Quinn: No one matched Payne Stewart after he switched to the plus fours and Kangol caps. That was a great look, a modern take paying homage to the game’s origins. And when he cut the sleeves off his rain jacket before his 1999 U.S. Open playoff win, Stewart set another style mode — since then almost all rain jackets are short sleeved.
Mumford: I always thought Tom Weiskopf was one of the best dressed players on Tour, especially when he played the Open Championship and would be rocking a beautiful cashmere sweater and Hogan style cap. But the annual best dressed list on the PGA Tour always includes a bunch of 6’2” bean poles like Weiskopf who can wear anything and it looks good. Put that same cashmere sweater and cap on a stocky guy like me and I look like a shady character who hangs around the car park waiting to nick your wallet.
Let’s take a peek inside your New Year’s resolutions and see which golf experience you want to knock off your personal Bucket List this year?
Deeks: I’m hoping to arrange a trip to Devon and Cornwall, to play the five best courses there… followed by a 5-day amateur seniors’ tournament in Normandy. If I fall off a cliff into the English Channel on the last day, so be it. I’ll die a happy man. My only other BList item is to shoot my age, but I expect that’ll happen when I’m about 104.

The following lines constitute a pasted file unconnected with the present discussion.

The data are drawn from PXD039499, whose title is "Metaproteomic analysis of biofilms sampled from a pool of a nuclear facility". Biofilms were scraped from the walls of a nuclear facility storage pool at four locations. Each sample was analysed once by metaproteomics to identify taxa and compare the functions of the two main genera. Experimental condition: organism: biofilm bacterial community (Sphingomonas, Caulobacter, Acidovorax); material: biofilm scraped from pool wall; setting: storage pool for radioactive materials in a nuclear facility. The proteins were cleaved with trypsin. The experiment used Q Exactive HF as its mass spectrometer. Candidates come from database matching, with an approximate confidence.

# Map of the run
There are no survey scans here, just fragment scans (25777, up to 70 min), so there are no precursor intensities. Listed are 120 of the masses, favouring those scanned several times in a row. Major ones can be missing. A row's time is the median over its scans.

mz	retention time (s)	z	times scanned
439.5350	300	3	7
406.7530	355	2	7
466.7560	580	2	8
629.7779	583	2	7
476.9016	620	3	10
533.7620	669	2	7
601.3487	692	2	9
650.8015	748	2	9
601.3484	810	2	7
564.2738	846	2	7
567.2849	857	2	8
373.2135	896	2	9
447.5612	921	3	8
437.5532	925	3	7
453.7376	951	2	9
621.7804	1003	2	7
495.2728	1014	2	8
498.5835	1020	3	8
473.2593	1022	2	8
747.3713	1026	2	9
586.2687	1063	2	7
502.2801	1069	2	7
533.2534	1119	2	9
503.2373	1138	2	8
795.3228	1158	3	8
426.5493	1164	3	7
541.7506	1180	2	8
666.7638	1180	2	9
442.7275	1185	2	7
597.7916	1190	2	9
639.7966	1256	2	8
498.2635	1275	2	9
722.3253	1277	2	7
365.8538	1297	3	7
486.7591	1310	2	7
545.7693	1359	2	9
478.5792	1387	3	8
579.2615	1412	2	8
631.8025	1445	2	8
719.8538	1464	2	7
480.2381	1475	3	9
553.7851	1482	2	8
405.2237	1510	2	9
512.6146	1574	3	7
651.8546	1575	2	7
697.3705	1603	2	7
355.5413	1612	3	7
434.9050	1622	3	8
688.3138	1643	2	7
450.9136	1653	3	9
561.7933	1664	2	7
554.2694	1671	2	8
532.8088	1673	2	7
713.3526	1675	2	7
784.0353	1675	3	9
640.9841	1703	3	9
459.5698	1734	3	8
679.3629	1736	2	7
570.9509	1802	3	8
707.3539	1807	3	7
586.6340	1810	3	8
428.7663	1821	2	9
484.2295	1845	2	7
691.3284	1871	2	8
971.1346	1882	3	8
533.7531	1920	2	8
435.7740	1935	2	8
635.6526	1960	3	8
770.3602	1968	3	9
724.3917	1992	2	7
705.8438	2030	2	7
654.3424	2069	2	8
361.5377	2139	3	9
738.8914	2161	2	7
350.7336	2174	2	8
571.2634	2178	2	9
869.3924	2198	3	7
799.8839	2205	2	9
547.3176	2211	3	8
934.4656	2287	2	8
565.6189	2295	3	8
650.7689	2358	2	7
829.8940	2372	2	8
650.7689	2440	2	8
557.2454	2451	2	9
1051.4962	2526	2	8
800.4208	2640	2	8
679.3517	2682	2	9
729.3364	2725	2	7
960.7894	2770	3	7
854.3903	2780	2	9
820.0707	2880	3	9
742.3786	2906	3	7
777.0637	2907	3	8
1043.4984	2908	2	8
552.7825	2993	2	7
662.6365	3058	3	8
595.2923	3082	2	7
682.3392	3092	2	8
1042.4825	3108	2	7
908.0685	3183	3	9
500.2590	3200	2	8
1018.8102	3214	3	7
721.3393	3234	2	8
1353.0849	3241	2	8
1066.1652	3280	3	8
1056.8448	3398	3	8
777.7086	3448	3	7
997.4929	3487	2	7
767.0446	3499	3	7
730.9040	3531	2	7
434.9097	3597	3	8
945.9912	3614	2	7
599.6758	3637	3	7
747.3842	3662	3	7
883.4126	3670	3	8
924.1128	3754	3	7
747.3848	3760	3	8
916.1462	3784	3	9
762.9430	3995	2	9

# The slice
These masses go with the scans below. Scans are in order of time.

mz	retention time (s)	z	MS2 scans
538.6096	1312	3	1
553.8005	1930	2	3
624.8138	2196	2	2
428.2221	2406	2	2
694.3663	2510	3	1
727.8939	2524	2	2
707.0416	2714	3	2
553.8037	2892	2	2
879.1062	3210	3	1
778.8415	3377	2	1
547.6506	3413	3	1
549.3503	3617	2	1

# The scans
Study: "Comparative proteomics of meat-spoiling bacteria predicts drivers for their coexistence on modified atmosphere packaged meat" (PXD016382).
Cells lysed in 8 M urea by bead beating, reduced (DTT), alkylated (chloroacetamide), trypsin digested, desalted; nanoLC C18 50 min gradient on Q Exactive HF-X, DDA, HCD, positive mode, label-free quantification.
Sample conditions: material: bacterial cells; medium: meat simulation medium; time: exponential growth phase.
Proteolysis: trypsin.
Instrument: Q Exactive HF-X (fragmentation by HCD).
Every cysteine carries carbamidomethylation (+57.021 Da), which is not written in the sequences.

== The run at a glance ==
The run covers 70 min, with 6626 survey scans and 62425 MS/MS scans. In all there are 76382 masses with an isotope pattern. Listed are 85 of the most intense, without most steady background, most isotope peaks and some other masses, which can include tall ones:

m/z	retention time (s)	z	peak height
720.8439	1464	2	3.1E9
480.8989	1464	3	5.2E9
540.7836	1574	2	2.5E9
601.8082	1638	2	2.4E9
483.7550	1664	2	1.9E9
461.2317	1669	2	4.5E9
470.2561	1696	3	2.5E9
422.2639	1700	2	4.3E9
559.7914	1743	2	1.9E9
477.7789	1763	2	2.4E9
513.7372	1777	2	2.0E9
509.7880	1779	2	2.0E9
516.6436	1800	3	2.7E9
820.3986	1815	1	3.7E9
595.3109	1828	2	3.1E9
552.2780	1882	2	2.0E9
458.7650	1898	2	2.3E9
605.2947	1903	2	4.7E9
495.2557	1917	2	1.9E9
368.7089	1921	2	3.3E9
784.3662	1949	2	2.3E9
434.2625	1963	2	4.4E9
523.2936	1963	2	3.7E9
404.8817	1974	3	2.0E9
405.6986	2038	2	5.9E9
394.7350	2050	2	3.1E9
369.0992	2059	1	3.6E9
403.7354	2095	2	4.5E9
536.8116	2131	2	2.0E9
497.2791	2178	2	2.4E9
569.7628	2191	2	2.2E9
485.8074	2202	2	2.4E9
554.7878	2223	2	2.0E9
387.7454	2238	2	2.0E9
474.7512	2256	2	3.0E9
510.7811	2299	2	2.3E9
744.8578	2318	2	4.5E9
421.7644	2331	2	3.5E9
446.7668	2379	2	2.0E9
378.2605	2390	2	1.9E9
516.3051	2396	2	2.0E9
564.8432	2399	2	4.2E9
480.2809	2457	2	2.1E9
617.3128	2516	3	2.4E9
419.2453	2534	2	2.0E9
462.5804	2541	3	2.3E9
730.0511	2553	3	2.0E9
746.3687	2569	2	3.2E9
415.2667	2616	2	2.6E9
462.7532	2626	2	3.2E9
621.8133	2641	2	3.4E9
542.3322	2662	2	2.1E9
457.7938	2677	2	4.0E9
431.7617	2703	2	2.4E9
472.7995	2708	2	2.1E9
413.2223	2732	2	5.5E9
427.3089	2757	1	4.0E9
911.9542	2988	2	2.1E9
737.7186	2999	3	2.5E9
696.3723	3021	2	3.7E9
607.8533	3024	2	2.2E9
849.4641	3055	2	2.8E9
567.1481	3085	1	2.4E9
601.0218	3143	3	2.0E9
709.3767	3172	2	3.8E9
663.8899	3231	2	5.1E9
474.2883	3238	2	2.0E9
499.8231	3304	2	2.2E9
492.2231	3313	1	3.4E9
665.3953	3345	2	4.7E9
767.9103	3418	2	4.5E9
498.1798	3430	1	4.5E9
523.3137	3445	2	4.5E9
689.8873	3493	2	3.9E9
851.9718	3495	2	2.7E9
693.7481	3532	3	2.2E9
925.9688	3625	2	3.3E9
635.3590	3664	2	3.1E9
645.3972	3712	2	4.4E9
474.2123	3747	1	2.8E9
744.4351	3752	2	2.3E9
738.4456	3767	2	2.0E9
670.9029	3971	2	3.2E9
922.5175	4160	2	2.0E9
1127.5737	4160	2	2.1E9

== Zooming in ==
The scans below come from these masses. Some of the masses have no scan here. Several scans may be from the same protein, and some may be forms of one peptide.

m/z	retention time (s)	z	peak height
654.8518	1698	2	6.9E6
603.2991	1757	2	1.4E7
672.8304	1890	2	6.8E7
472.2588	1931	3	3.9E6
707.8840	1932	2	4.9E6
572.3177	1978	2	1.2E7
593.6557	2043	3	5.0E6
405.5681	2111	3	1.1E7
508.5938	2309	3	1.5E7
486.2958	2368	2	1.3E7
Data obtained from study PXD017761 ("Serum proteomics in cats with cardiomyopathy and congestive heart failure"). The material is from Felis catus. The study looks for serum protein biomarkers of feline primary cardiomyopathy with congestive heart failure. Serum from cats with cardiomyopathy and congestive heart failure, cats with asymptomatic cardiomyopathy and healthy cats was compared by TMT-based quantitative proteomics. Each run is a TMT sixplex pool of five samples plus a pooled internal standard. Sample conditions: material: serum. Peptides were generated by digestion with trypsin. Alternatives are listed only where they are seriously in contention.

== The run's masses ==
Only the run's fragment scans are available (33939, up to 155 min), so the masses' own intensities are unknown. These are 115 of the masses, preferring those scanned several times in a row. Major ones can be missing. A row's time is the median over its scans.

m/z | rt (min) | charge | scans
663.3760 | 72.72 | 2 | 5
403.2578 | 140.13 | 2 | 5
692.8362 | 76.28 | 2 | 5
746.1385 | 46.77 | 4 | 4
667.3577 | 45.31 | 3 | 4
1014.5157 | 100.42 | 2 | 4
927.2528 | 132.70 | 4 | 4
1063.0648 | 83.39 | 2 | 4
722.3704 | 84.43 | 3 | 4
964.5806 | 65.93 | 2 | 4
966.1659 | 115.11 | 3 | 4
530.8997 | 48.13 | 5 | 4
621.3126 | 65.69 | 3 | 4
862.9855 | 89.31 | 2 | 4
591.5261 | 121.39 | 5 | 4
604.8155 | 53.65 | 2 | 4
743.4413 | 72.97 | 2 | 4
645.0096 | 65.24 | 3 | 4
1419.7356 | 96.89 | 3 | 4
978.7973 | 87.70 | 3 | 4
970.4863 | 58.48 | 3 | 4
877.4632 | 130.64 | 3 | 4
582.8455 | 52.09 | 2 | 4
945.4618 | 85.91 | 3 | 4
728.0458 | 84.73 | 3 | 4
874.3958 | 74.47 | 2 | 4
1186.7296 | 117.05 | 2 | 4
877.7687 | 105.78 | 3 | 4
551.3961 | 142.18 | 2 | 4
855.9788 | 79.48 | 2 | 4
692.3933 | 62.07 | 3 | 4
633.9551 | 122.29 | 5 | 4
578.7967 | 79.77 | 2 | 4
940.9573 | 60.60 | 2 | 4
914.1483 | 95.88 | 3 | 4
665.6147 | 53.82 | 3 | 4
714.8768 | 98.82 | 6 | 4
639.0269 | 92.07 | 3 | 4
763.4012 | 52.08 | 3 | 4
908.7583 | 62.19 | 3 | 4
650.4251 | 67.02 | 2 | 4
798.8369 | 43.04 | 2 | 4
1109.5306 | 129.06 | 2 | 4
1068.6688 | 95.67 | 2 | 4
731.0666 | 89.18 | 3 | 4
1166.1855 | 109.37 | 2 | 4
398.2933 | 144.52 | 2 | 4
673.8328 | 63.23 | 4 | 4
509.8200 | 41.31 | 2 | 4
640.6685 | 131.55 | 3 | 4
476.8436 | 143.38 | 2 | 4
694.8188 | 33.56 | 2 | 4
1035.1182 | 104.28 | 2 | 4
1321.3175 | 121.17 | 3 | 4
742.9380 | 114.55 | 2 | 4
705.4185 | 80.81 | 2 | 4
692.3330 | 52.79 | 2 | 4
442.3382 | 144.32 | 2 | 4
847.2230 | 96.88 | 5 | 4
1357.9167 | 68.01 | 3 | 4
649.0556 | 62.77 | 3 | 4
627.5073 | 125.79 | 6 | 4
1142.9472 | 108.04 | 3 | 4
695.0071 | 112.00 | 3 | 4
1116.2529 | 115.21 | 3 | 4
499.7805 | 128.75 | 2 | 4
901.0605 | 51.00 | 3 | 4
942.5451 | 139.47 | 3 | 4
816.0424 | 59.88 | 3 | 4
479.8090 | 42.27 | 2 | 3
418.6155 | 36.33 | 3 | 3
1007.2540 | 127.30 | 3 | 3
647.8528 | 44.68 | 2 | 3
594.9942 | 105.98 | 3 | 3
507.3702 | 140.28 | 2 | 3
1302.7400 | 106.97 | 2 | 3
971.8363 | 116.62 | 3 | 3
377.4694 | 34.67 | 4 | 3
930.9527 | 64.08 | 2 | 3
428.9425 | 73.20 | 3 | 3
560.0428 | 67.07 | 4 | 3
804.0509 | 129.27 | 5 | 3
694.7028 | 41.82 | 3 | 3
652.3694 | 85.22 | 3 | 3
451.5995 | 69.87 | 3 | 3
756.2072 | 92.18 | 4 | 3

Loughry: Well, the ultimate experience for me would be to attend the Masters for any round. I`ve never been; I`ve tried to get tickets through the lottery but it’s just never happened. I`ve directed several other people to the lottery who have won and I’m very happy for them but I`m hoping the golf gods make it right and flip me a couple of tickets. That would be a DREAM!
Kaplan: I’m a ClubLink guy and still have never played Glendale in Hamilton, Eagle Ridge in Halton Hills, or any of Hautes Plaines, Eagle Creek, GreyHawk, Kanata GC, Fontainebleau, Islemere, Val de Lacs, and Le Maitre in Ottawa and Quebec. I know, I know. It’s unacceptable! I’m hoping to play them all this summer.
Schurman: Last year I built my own personal use driving range (300 yd x 80 yd) and a 9 hole pitch ‘n putt course (total length 480 yards.) in our front few acres for my wife and me. This year, I want to see them grow-in more so we can play them both.
Rule: I’m lucky in the business I’m in that I get to experience some pretty cool golf destinations, and this year I’m hoping to make my way to New Zealand to finally see Cape Kidnappers, Kauri Cliffs and the new Tara Iti. I am sending a couple of groups there this year and I’m a bit jealous! So that tops my bucket list this year!
Quinn: It’s been the same every year since I started playing — one measly hole-in-one. Have lost count of the tap ins. Ten years ago a pal’s son — seven at the time — said: I bet I get an ace before uncle Hal. He has six. My father-in-law took up golf at 50. He had four before he retired. My 36-handicap (on a good day) neighbour got one last year, so did another neighbour playing his fifth game ever. When it comes, it has to be a 7-iron or longer, none of that gap wedge stuff, though I’d probably take it.
Mumford: There are a bunch of top ranked courses I’ve never played on the west coast ranging from Capilano in BC all the way down to Cabo San Lucas in Mexico. In between are places like Chambers Bay, Bandon Dunes, Pebble Beach, Riviera and a lot more that have been on various Bucket Lists for years. I’m working on a west coast agenda that knocks at least a few off the list. Naturally while in Vancouver I’ll be looking to stay at Casa Quinn but for the rest of it, I may have to live in a tent and hitchhike.